Labour has branded Boris Johnson a “national embarrassment” after it was suggested he may have become the first British prime minister to be questioned under police caution over the partygate saga.
A copy of the police questionnaire sent to Downing Street staff following partygate allegations was leaked to ITV news on Tuesday night.
The Metropolitan Police is investigating 12 events, including as many as six which the prime minister is reported to have attended.
The investigations follow allegations of frequent and excessive drinking by Downing Street staff, to the extent where a wine fridge was purchased and staff were dispatched to local supermarkets to fill a suitcase with wine.
Mr Johnson has completed the questionnaire in relation to alleged parties, which the Met previously said had “formal legal status and must be answered truthfully”.
The documents shared by ITV News appear to show a police caution advising those receiving the documents that they “do not have to say anything, but it may harm your defence if you do not mention we questioned something which you later rely on in court”.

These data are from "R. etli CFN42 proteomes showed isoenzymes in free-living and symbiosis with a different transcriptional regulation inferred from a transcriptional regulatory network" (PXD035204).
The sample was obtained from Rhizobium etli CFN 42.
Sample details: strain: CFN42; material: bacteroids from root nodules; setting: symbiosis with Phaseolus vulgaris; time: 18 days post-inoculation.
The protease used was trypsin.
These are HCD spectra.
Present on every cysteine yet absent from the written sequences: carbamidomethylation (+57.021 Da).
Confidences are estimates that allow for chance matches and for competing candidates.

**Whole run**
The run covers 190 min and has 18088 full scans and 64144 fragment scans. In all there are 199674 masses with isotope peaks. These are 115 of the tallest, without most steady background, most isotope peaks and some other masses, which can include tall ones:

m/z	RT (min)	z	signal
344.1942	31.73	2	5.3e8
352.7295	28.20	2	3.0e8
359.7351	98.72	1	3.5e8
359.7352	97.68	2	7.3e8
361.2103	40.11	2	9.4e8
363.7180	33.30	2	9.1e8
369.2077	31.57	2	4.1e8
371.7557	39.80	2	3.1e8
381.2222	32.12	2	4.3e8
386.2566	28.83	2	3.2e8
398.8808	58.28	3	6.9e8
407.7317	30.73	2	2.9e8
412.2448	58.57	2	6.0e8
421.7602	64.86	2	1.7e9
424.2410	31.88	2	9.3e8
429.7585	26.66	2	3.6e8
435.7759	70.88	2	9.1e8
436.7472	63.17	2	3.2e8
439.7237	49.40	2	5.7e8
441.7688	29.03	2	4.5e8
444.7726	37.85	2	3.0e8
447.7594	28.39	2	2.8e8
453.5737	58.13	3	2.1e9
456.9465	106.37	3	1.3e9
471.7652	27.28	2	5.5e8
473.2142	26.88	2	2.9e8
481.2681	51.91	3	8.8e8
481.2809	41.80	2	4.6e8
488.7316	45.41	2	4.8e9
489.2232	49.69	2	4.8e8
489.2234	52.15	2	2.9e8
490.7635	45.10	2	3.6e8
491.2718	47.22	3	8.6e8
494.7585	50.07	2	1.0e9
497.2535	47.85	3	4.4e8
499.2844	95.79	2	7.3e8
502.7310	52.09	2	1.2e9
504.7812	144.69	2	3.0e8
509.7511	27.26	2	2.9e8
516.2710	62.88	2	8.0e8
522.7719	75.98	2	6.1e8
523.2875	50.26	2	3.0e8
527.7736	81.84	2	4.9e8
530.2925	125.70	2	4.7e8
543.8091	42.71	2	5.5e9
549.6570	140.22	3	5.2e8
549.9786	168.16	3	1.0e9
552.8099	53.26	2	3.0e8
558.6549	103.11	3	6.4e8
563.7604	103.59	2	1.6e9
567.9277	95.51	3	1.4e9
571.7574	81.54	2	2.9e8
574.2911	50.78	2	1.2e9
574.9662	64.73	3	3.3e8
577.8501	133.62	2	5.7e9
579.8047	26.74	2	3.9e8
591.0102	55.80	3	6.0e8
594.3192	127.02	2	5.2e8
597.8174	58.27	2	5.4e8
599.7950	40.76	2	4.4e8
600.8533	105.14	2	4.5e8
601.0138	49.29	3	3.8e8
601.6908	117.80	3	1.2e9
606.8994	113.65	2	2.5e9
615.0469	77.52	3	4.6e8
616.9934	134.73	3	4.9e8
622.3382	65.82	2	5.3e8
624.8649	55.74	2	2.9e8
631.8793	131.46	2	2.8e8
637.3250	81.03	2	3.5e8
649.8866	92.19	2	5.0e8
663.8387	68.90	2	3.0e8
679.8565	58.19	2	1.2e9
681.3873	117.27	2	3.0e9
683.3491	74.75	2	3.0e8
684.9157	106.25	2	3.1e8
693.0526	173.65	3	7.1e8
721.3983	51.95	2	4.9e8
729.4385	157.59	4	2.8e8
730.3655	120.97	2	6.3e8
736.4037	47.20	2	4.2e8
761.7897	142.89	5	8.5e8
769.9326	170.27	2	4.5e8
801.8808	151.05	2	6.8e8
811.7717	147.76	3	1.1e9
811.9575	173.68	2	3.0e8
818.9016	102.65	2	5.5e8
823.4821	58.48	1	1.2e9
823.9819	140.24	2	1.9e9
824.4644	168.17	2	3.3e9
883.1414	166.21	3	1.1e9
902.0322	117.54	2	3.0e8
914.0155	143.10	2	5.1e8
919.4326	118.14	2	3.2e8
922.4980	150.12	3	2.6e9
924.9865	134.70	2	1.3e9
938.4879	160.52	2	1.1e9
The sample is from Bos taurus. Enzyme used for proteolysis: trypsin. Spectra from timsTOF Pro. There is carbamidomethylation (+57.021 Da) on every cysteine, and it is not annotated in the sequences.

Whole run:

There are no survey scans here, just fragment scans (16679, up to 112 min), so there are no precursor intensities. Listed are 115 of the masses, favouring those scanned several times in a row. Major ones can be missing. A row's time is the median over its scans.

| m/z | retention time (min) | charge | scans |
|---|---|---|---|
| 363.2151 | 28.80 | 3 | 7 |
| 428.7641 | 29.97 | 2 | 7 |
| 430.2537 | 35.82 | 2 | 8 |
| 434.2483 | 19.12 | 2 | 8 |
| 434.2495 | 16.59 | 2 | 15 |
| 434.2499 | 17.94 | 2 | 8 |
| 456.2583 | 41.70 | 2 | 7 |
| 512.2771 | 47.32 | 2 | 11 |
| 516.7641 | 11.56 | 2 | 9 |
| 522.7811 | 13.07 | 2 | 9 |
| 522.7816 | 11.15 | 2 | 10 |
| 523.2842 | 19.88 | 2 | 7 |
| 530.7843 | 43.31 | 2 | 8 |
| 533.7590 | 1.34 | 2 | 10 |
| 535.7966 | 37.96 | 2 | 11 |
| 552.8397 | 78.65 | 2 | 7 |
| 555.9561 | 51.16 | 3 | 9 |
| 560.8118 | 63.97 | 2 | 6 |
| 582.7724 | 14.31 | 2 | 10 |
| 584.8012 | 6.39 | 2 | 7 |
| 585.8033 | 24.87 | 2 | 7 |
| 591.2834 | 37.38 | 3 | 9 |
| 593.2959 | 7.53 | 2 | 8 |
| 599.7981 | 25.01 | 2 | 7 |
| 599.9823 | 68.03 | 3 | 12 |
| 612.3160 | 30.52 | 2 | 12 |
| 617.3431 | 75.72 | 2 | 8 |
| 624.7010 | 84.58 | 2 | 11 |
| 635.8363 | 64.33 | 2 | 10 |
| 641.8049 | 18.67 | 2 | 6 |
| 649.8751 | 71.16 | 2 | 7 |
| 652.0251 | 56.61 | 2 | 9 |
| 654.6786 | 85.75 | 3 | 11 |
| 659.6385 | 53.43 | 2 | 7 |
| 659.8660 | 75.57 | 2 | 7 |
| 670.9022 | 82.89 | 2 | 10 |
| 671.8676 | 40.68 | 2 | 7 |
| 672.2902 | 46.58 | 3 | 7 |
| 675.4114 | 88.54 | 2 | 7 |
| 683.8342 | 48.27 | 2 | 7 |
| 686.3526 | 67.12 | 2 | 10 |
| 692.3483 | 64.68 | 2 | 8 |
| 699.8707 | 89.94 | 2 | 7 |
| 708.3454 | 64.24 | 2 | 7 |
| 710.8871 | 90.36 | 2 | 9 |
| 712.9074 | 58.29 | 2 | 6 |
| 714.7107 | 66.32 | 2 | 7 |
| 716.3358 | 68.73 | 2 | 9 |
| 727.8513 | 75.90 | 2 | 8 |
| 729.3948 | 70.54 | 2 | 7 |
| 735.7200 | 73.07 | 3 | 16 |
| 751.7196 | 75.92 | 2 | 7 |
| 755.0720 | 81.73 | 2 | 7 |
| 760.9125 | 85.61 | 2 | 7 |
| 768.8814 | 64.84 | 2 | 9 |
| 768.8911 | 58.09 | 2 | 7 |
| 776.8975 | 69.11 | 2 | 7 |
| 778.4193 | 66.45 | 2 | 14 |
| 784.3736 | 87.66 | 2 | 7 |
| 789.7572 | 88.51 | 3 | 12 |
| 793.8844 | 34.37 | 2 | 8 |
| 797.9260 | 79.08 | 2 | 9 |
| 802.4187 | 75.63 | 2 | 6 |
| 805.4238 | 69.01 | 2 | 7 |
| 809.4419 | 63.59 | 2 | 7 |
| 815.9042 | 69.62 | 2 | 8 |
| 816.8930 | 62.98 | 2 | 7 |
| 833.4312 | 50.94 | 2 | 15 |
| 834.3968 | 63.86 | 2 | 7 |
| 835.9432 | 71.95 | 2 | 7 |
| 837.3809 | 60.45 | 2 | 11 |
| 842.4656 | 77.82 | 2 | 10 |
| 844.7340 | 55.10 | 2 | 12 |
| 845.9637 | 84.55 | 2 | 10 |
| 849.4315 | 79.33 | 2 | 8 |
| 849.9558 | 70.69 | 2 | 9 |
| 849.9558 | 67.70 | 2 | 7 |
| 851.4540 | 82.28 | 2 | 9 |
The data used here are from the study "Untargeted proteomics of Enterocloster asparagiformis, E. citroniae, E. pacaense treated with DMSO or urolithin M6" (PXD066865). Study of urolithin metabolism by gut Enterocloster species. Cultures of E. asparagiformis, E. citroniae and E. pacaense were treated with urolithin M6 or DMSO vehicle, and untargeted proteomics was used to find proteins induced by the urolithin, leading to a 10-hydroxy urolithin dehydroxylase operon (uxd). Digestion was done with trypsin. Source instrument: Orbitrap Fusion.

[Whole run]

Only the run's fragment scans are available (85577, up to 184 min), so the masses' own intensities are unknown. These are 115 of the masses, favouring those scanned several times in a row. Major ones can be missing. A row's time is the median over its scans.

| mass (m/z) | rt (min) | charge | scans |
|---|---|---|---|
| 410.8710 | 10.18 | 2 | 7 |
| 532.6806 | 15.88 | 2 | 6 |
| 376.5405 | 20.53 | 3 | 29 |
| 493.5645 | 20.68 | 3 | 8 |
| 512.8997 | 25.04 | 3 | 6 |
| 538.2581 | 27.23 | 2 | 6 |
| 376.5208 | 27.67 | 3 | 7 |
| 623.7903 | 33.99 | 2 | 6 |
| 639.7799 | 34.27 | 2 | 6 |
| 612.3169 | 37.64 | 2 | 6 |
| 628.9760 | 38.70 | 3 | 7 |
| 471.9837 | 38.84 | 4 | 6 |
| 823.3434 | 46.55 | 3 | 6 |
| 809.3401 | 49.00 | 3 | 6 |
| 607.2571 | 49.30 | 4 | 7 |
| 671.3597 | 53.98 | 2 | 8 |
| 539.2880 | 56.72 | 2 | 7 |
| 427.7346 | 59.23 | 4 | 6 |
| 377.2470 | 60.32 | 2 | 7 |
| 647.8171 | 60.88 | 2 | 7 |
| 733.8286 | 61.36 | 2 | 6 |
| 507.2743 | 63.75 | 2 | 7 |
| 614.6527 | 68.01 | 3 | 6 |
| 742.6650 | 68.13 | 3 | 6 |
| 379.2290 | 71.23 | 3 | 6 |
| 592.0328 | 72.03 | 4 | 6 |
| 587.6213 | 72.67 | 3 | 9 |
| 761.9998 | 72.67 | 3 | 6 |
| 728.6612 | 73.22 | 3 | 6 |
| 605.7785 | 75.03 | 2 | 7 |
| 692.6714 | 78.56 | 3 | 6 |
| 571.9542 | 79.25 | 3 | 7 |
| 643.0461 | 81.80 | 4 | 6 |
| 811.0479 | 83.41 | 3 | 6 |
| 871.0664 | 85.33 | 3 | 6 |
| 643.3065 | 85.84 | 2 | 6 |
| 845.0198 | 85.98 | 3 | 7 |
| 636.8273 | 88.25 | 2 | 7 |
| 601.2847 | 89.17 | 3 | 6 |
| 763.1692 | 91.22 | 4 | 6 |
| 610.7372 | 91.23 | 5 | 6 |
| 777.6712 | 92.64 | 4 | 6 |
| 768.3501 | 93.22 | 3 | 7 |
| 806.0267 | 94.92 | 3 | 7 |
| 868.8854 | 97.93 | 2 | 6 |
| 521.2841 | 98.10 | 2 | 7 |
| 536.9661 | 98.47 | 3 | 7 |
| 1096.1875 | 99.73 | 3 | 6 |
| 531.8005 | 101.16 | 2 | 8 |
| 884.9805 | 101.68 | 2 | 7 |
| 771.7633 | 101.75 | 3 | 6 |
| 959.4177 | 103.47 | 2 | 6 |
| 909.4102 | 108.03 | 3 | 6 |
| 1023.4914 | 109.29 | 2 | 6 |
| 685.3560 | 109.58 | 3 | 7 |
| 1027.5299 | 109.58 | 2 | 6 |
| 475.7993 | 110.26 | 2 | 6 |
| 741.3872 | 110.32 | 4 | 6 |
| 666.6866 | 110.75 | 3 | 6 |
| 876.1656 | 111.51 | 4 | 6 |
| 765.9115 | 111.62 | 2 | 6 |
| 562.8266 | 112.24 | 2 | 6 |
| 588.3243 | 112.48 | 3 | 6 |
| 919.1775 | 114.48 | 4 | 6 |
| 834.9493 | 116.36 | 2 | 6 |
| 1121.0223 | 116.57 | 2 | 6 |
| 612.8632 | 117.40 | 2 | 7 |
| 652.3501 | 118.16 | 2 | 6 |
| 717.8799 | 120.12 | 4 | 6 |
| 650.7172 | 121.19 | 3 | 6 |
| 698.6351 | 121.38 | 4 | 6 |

Respondents are advised to “ensure the caution is read and understand prior to any answers to questions being provided”.
According to ITV News, the document states that those sent the questionnaire are being provided with the “opportunity to cooperate with police in the form of a written statement under caution”.
It says there are three ways to respond to the questionnaire: Remain silent and answer no questions, provide an answer to the written questions in the attached document or provide a prepared statement in your own words.
ITV News said it asks around a dozen questions, including whether the person participated in a gathering on a specific date, what was the purpose of that participation, and whether or not the person interacted with anyone else at the gathering.
The questionnaire asks for timings of the person’s attendance and how many others were present.
ITV News said it also provides people with a chance to justify their actions, asking: “What, if any, lawful exception applied to the gathering and/or what reasonable excuse did you have for participating in the gathering?”
In a major television interview on Sunday, Mr Johnson repeatedly refused to say whether he would quit if he broke the law.
But Labour’s deputy leader Angela Rayner said: “It is frankly a national embarrassment that Boris Johnson is now the first Prime Minister in British history to be questioned under police caution.
“How on earth can he stay on and claim to uphold British law and order after this?”
Tony Blair was questioned as a witness by police when prime minister over the cash for honours scandal, but never under caution.
At the time, he said he would resign if he were interviewed under caution.